Volta’s pile — the first battery — was little more than silver and zinc discs separated by paper soaked in salt water. A classic classroom experiment is to build a pile from copper pennies, tin foil, and vinegar or lemon juice. [Omars2] has a different take on this old experiment. He creates a 9V battery using some zinc screws, copper wire, and salt water. There’s a video of the battery, below.
A syringe piston serves as a substrate for the cells, and each cell is just a screw with paper wrapped around it and then 35 turns of copper wire on top of that. The battery is soaked in salt water, although we suspect vinegar or lemon juice would work even better. Heating the electrolyte is also a good idea.
The theory is pretty simple: The salt dissolves into positively charged sodium ions and negatively charged chlorine atoms to form the electrolyte. The cathode loses electrons into the solution, leaving it positive. The other electrode — the anode — collects electrons, so it has a net negative charge. The difference between the charge on the two electrodes creates a potential difference. When you close the circuit, electrons flow from the anode back to the cathode, causing an electrical current.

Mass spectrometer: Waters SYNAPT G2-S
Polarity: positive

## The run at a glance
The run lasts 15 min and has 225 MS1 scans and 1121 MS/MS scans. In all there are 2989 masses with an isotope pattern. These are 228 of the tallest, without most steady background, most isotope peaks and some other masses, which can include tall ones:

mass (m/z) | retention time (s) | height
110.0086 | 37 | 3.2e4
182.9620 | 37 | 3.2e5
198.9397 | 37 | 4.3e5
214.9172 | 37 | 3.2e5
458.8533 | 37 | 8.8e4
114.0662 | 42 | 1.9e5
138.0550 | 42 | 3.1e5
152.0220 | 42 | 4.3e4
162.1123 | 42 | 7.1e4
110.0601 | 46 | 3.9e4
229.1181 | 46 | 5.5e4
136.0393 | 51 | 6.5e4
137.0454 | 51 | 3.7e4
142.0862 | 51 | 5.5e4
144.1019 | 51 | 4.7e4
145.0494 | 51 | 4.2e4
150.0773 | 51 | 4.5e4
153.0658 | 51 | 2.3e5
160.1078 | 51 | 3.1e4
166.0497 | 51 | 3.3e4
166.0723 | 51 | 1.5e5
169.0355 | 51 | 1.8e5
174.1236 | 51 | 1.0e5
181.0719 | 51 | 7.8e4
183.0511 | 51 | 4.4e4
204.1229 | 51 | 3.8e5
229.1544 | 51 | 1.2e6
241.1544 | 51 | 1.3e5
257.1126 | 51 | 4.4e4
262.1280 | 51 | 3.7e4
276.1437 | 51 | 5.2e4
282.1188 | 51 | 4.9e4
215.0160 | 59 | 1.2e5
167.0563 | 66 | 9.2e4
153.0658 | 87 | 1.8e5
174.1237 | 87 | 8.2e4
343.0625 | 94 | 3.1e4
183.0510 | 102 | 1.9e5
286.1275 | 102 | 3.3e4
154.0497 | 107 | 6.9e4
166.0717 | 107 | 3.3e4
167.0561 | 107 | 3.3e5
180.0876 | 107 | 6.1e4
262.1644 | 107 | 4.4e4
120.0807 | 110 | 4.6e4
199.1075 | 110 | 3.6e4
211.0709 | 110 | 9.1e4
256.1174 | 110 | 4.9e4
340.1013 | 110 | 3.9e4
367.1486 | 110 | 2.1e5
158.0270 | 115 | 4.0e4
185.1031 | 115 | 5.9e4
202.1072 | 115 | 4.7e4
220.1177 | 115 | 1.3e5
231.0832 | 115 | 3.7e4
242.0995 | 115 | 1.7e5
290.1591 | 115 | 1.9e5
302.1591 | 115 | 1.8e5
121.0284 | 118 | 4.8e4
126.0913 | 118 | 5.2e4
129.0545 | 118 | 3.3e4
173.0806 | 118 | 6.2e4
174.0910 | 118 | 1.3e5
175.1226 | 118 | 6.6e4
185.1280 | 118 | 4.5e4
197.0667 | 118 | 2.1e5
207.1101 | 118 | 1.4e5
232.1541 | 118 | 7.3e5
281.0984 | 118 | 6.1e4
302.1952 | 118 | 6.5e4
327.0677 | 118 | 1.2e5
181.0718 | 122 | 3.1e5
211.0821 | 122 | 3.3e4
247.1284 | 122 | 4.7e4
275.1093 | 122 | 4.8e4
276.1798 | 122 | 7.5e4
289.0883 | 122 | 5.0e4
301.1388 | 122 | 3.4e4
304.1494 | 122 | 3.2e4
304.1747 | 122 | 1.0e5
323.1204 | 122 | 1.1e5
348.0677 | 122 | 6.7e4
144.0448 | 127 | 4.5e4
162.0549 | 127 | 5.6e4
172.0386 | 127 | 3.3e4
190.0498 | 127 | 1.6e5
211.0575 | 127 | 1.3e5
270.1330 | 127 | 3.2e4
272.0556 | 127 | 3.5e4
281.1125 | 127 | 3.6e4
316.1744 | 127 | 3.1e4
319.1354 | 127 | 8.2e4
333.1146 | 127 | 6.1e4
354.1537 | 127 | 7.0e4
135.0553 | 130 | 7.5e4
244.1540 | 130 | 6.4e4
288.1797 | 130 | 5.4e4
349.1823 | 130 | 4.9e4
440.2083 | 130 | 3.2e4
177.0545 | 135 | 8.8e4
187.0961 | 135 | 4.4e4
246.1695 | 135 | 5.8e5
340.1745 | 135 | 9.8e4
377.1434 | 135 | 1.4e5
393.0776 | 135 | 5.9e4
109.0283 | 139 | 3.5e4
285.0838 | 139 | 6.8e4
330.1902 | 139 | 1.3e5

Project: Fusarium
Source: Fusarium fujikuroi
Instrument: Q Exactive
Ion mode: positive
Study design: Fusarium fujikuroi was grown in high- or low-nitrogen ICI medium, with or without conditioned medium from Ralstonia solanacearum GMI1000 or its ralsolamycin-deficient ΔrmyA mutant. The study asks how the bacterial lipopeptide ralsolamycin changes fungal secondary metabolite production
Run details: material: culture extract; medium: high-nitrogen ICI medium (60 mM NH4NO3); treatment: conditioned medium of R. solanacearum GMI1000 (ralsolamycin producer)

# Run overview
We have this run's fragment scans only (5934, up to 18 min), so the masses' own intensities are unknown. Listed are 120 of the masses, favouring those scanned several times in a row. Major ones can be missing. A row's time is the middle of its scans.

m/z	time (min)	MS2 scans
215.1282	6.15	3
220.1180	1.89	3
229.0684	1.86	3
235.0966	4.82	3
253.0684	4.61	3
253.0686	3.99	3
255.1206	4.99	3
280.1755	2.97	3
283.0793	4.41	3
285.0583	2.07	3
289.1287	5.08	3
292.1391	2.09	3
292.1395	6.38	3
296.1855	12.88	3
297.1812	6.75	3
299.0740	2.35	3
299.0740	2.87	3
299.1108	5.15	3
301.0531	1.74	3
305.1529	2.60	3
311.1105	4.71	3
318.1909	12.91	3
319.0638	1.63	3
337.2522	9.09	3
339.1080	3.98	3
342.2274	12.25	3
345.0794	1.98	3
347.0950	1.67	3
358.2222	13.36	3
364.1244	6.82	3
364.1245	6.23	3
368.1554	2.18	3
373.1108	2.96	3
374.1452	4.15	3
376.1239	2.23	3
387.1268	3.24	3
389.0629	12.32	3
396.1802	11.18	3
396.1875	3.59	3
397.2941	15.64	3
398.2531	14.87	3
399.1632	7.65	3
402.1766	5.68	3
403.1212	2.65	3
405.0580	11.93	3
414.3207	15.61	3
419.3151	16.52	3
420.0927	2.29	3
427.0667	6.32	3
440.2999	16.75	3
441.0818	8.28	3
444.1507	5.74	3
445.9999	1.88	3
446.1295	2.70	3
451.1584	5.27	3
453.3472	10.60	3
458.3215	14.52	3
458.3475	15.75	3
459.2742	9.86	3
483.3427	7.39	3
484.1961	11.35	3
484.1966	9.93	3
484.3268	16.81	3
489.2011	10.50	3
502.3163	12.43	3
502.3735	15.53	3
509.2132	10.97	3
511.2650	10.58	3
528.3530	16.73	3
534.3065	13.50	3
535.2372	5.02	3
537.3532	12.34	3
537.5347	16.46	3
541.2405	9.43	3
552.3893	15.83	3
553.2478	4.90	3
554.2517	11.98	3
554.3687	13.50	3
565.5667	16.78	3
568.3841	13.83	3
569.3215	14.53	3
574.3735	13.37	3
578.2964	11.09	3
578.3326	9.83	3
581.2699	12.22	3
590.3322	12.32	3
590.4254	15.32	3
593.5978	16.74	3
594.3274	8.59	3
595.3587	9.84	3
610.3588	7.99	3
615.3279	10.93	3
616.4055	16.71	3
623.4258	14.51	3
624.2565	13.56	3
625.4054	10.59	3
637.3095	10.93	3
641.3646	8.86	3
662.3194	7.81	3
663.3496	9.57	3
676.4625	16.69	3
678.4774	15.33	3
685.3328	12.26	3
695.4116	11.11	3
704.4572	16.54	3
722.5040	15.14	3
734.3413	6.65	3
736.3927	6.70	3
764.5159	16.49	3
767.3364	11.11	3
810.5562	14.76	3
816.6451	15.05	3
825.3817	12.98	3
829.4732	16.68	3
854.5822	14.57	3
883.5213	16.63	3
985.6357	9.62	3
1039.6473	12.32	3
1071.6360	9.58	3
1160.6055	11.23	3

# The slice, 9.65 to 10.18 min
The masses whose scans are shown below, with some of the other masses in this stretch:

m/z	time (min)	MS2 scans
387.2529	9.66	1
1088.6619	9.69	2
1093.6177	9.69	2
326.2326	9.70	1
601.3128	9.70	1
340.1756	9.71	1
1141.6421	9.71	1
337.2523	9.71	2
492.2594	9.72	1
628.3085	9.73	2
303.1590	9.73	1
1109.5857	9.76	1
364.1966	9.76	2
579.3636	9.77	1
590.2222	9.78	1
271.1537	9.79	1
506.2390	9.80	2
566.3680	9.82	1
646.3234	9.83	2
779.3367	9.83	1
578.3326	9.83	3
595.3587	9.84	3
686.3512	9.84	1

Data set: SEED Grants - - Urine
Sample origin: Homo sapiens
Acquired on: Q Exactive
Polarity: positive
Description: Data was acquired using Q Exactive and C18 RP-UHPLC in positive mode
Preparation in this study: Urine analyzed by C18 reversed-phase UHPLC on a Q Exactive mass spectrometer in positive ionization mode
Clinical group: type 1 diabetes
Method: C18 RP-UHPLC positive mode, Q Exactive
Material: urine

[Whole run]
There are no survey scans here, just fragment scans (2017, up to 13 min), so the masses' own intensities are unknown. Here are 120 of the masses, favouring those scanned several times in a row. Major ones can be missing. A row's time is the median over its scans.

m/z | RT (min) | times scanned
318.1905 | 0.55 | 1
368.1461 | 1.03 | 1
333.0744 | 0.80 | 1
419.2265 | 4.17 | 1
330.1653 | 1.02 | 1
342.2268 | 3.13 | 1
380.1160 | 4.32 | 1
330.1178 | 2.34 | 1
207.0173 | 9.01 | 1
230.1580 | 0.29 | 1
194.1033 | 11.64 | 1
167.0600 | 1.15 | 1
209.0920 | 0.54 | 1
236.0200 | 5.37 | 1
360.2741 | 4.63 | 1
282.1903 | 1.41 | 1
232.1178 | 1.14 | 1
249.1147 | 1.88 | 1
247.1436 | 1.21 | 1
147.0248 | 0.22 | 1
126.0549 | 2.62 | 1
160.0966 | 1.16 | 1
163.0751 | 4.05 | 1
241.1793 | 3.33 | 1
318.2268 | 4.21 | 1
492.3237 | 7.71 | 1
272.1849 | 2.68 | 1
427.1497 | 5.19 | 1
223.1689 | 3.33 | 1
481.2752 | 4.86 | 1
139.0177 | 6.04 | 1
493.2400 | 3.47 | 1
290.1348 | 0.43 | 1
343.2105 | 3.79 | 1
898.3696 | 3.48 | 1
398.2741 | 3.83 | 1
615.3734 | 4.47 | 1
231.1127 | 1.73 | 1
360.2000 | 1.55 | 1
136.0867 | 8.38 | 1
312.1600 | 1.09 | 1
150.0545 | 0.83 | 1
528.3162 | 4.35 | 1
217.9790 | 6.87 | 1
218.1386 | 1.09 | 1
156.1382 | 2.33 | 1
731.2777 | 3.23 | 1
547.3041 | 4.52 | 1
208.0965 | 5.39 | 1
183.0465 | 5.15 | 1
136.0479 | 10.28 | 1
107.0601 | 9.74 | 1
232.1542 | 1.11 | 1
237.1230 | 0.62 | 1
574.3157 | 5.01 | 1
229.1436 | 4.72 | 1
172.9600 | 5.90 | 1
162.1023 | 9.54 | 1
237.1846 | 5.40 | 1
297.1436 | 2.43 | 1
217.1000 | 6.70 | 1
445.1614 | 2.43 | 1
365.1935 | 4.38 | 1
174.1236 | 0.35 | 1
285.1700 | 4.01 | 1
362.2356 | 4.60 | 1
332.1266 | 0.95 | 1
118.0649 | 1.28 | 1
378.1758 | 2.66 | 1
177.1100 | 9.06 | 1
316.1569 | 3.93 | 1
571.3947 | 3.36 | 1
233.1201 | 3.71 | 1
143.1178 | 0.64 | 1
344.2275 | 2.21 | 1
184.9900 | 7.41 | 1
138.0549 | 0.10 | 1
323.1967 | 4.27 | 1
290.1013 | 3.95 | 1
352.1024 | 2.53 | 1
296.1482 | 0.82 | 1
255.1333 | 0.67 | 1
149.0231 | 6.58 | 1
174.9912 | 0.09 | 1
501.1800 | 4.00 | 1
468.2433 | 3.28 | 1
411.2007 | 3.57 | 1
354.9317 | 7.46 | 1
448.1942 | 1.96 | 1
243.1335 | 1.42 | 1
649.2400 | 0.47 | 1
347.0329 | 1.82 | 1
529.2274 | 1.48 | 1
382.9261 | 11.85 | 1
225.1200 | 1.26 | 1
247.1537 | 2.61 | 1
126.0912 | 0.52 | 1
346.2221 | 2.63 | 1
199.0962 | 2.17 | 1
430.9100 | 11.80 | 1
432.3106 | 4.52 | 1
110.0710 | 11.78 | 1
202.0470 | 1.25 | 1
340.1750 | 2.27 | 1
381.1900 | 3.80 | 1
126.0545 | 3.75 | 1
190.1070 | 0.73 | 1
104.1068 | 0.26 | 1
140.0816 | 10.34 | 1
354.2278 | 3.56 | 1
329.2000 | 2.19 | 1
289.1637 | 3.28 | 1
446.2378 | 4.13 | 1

If you’d rather make the penny version of this, it’s been easier in the US since 1982 when pennies became copper-covered zinc. Grinding the copper off one side of each penny allows them to act as both electrodes. Old pennies don’t have a zinc core, so to use those you’d need another metal like tin foil.